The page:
Tag Archives: europe

The Florentine Dream

I’m absolutely horrible at maintaining this blog. Anyway, that aside, now that I’ve surpassed the “one-month left” mark, I’m dwelling heavily on all the amazing things here I’m going to miss when I leave. Here’s a taste:
  1. Trips to Mercato Central: For several weeks after my initial arrival, that massive green roofed warehouse around the corner from my apartment was unchartered territory. There are three sets of red gated doors on each side of the building, ushering in the passersby with smells of fresh fish yet it took me quite a bit of time to finally make the move and walk through one of them. There’s nothing at home that’s remotely similar to Mercato Centrale except that the warehouse-feel is slightly reminiscent to that of Costco but even so, the relationship stops there. There are vendors every few feet and each varies vastly from the one next to it, across from it, and behind it. Some are free-form and comprised of simple yet colorful crates overflowing with pungent fruits and vegetables; others are more concrete and emulate deli counters with blocks of cheese behind domed glass, to keep the salivating tongues at bay, and slabs of meat hanging above. Mercato Centrale is such a routine stop for most of the people walking around but I can’t help but relish every trip I make there as anything but routine. Sometimes I just walk through it with no purpose or agenda to buy anything. It’s just to be there.  I love it because there’s always so much happening – it’s hard not to be in a good mood when you’re there. I love it because of the chipper young girl with tired eyes who sells me the creamy rounds of Morbidoso cheese. I love it because of the butcher, who’s my father’s age, who speaks to me only in Italian. I love it because the women at the bread booth in the far left corner make the best muffins I’ve ever eaten. I love it because you don’t go to the market for food – you go for life. Continue reading

Comforts of Home

When you leave home for any extended period of time, it’s known from the start that you’ll miss it. Maybe you won’t miss all of it but you will miss pieces of it, fragments here and there. These morsels of comfort don’t appear as you expect either. They crystallize in the puddles on foreign grounds, manifest on the faces of strangers, and ruminate in the smells of unfamiliar foods.

Perhaps food is the biggest trigger for desiring home; that hankering feeling stems from the stomach first. It stabs suddenly and is almost painful but it isn’t. It complicates all senses and immediate activity, making you question what it was that you were doing and why you were doing it. It’s that ineffable emotion that leaves us wondering, when we are home, bored, and safe in our beds, why the feeling even comes at all.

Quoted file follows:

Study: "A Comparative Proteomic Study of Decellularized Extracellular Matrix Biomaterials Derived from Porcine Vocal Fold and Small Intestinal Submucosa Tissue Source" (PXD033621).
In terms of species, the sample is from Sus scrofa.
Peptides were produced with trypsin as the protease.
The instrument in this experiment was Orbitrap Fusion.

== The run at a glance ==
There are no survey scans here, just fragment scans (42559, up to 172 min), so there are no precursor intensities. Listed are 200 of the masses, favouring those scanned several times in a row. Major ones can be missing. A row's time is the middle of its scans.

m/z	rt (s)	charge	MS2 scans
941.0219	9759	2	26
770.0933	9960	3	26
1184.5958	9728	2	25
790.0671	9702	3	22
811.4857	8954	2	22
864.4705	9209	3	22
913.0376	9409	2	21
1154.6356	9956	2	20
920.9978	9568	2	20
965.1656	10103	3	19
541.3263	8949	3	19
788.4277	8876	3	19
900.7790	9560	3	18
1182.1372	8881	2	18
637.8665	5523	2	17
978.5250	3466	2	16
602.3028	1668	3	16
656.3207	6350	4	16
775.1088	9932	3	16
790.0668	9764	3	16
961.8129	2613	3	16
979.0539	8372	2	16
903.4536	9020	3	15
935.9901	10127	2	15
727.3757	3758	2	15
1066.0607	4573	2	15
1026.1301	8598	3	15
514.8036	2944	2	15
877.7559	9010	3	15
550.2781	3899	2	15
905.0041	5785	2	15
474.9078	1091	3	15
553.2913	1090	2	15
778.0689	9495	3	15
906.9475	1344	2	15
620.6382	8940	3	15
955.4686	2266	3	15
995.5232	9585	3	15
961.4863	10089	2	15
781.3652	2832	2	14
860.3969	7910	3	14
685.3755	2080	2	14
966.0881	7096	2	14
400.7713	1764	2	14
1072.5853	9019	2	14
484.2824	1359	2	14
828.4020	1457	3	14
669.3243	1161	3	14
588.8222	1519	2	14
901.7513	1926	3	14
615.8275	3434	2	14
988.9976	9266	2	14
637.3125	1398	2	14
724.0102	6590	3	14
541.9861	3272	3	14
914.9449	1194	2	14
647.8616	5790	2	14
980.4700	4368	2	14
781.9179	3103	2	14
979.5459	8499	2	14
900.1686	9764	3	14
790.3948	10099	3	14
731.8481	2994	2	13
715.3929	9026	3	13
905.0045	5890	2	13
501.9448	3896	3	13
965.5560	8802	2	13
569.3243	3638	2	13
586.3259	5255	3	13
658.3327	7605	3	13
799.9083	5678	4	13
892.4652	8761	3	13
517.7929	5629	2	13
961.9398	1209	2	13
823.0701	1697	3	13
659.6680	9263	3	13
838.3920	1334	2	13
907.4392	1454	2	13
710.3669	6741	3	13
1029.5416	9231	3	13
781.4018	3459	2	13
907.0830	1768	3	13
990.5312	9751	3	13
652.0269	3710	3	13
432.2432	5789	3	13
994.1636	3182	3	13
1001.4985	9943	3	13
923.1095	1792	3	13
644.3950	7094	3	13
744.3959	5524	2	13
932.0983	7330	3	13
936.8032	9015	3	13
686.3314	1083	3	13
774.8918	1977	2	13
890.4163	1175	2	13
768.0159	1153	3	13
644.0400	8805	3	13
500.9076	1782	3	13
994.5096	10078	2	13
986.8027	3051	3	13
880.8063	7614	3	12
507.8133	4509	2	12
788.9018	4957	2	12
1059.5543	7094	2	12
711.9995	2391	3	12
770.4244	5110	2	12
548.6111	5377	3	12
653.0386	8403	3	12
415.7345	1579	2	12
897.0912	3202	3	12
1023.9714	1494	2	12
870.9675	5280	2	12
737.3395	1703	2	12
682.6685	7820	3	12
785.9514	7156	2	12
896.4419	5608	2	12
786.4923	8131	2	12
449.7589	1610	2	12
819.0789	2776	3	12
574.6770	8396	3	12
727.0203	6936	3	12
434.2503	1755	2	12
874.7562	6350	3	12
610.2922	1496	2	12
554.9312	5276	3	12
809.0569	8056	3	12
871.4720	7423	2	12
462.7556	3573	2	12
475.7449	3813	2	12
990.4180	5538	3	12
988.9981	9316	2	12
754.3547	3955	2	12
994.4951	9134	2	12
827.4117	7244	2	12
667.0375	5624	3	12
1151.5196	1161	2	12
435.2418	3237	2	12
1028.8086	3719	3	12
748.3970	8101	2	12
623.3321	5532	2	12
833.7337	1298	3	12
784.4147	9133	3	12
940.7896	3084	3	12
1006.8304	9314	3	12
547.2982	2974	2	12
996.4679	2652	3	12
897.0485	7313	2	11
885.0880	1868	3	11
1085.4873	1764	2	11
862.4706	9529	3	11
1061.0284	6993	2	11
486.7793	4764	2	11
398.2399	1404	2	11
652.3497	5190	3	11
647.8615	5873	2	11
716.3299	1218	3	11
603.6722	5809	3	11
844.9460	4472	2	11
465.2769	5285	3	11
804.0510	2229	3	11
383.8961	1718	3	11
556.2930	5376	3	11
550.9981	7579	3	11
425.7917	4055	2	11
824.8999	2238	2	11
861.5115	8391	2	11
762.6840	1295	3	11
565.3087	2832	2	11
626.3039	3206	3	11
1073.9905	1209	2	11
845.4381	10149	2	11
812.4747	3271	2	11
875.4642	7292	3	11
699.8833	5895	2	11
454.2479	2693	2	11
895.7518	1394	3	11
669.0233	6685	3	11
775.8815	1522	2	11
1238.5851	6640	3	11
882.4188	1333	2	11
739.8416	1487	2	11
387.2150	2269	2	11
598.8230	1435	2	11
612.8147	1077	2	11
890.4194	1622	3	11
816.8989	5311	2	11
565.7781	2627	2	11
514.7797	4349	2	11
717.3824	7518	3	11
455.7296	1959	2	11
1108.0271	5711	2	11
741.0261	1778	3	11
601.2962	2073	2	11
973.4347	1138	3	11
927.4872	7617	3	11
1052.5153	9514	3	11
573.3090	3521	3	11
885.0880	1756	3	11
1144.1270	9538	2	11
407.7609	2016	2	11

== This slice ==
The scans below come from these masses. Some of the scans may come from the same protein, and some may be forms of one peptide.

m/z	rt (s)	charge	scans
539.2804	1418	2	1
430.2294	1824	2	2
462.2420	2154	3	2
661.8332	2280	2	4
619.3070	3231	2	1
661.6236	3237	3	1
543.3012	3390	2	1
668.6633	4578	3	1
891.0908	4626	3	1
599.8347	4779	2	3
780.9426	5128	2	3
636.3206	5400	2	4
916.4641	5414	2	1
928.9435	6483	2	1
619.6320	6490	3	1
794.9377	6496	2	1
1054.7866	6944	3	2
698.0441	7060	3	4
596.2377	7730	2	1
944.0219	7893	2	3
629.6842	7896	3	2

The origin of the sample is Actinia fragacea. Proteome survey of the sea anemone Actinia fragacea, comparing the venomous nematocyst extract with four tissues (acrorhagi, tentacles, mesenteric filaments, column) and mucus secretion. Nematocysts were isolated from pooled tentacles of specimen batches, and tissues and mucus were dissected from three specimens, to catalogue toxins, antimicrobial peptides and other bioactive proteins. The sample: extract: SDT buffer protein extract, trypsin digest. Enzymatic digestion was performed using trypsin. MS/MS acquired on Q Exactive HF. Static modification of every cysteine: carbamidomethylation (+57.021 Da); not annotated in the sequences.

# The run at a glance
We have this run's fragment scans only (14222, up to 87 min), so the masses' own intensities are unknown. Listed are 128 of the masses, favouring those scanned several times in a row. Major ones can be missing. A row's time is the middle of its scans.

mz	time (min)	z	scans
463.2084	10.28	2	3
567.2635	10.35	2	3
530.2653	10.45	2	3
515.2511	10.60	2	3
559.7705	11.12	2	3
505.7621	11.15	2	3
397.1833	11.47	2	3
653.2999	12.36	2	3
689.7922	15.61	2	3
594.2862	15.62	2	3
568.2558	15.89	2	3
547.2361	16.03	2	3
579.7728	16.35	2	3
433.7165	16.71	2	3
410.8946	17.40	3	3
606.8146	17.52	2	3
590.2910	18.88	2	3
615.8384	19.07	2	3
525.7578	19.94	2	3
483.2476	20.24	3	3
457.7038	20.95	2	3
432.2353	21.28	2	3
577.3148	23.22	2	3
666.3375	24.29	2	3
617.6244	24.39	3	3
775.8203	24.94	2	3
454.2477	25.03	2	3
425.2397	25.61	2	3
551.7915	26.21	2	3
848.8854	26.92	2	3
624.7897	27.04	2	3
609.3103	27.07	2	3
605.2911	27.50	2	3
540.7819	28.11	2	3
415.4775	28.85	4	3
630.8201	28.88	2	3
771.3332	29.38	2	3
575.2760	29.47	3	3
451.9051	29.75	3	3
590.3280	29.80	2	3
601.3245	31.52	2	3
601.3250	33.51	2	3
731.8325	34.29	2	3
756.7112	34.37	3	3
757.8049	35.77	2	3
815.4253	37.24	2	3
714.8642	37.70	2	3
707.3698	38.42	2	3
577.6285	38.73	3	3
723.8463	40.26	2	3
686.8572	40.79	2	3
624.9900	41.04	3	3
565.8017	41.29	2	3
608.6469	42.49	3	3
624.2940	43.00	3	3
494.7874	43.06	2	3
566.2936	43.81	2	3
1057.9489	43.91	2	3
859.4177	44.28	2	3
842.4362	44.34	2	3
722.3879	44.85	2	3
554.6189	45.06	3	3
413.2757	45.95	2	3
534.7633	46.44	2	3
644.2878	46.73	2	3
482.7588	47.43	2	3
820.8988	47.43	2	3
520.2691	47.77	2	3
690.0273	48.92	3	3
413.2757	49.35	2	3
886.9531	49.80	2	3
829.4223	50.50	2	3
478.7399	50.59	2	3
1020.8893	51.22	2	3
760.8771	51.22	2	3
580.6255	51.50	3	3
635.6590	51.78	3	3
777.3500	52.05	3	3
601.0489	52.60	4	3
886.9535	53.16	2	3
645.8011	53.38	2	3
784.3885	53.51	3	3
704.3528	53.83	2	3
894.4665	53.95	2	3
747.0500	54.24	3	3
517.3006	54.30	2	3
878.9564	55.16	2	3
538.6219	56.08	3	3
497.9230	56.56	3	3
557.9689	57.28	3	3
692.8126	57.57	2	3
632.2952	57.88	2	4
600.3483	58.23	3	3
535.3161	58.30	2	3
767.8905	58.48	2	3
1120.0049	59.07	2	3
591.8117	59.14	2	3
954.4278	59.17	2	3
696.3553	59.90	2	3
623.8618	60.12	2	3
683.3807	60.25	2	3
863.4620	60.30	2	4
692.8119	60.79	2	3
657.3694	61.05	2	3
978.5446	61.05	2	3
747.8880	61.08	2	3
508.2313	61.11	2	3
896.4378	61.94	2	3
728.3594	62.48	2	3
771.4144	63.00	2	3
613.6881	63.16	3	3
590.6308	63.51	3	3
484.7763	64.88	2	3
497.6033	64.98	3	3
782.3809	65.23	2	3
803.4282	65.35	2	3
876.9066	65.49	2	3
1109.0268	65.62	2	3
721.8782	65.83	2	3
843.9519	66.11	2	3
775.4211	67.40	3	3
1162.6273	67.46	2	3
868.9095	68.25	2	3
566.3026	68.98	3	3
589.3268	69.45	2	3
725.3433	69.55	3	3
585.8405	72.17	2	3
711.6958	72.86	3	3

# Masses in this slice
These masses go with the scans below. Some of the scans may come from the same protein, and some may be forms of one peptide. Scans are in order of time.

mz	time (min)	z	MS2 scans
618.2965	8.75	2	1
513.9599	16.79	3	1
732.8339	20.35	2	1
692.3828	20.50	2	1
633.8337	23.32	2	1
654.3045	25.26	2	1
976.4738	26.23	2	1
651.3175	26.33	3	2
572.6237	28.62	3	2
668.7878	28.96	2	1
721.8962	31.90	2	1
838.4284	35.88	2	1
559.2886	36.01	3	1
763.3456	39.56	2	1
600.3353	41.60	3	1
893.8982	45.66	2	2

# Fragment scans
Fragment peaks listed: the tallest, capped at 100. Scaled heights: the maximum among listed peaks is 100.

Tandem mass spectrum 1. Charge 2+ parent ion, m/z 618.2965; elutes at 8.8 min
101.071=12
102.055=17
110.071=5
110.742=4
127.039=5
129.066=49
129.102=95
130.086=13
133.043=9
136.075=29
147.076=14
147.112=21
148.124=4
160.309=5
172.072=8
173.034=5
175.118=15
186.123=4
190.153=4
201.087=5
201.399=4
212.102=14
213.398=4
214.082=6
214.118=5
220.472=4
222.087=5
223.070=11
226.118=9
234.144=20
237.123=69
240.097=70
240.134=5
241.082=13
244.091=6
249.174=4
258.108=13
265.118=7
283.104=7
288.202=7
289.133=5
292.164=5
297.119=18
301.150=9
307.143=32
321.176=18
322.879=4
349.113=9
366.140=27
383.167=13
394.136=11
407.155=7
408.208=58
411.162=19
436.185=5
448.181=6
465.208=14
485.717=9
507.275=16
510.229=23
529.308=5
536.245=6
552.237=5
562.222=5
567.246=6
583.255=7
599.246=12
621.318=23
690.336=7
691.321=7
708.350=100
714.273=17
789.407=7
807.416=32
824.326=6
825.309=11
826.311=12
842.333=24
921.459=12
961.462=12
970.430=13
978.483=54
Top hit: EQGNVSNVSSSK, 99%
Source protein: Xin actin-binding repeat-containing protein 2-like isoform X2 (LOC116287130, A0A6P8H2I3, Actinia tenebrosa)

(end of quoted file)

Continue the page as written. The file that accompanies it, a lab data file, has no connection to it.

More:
As much as I want to deny it, I do miss home but it’s not that I want to go back right now. It’s more that I miss the goings-on at home. I have a major inability to overcome the fact that other people’s lives still go on even when I’m not with them. I just wish I could have pressed “pause” on all aspects of my life at home – people, especially – and hit the “play” button as soon as I returned but life doesn’t always appease wishes now, does it? I just find it extraordinarily baffling how I can be having such an incredible experience here and yet still feel as though I’m missing out on things. And I know it’s because I am missing out but they’re always such silly, trivial things – birthdays, parties, school functions, movie openings, etc.; things that don’t mean much when you’re in attendance but feel crushing when you’re on the outside looking in. Granted, those moments are usually fleeting because by the time I’m ready to break out the ice cream and the Adele playlist, I’ve usually mentally slapped myself and said: “You’re in Europe, stop being a martyr and go enjoy this amazing experience. You’re an ingrate.” My conscience can be quite the snarky bitch sometimes.

All in all, I’ve come to learn it’s part of the trade – one life for another. You can’t try something new without leaving behind something; be it a person, a place, a feeling.  And yes, sometimes it’s not always the greatest decision to leave what you know but sometimes, it’s the best one you’ll ever make.  So, while I miss dinner at my grandparents, the fluffy face of my dog, my ridiculously comfortable bed, Chipotle, crazy nights with my friends, and most of all, my parents, I know they’ll be right there waiting for me when I get back. No more rushing my time and no more wishing I was elsewhere for everything we know, my friends, is temporary.

A Mind in Pictures

A way of life.

A proverb.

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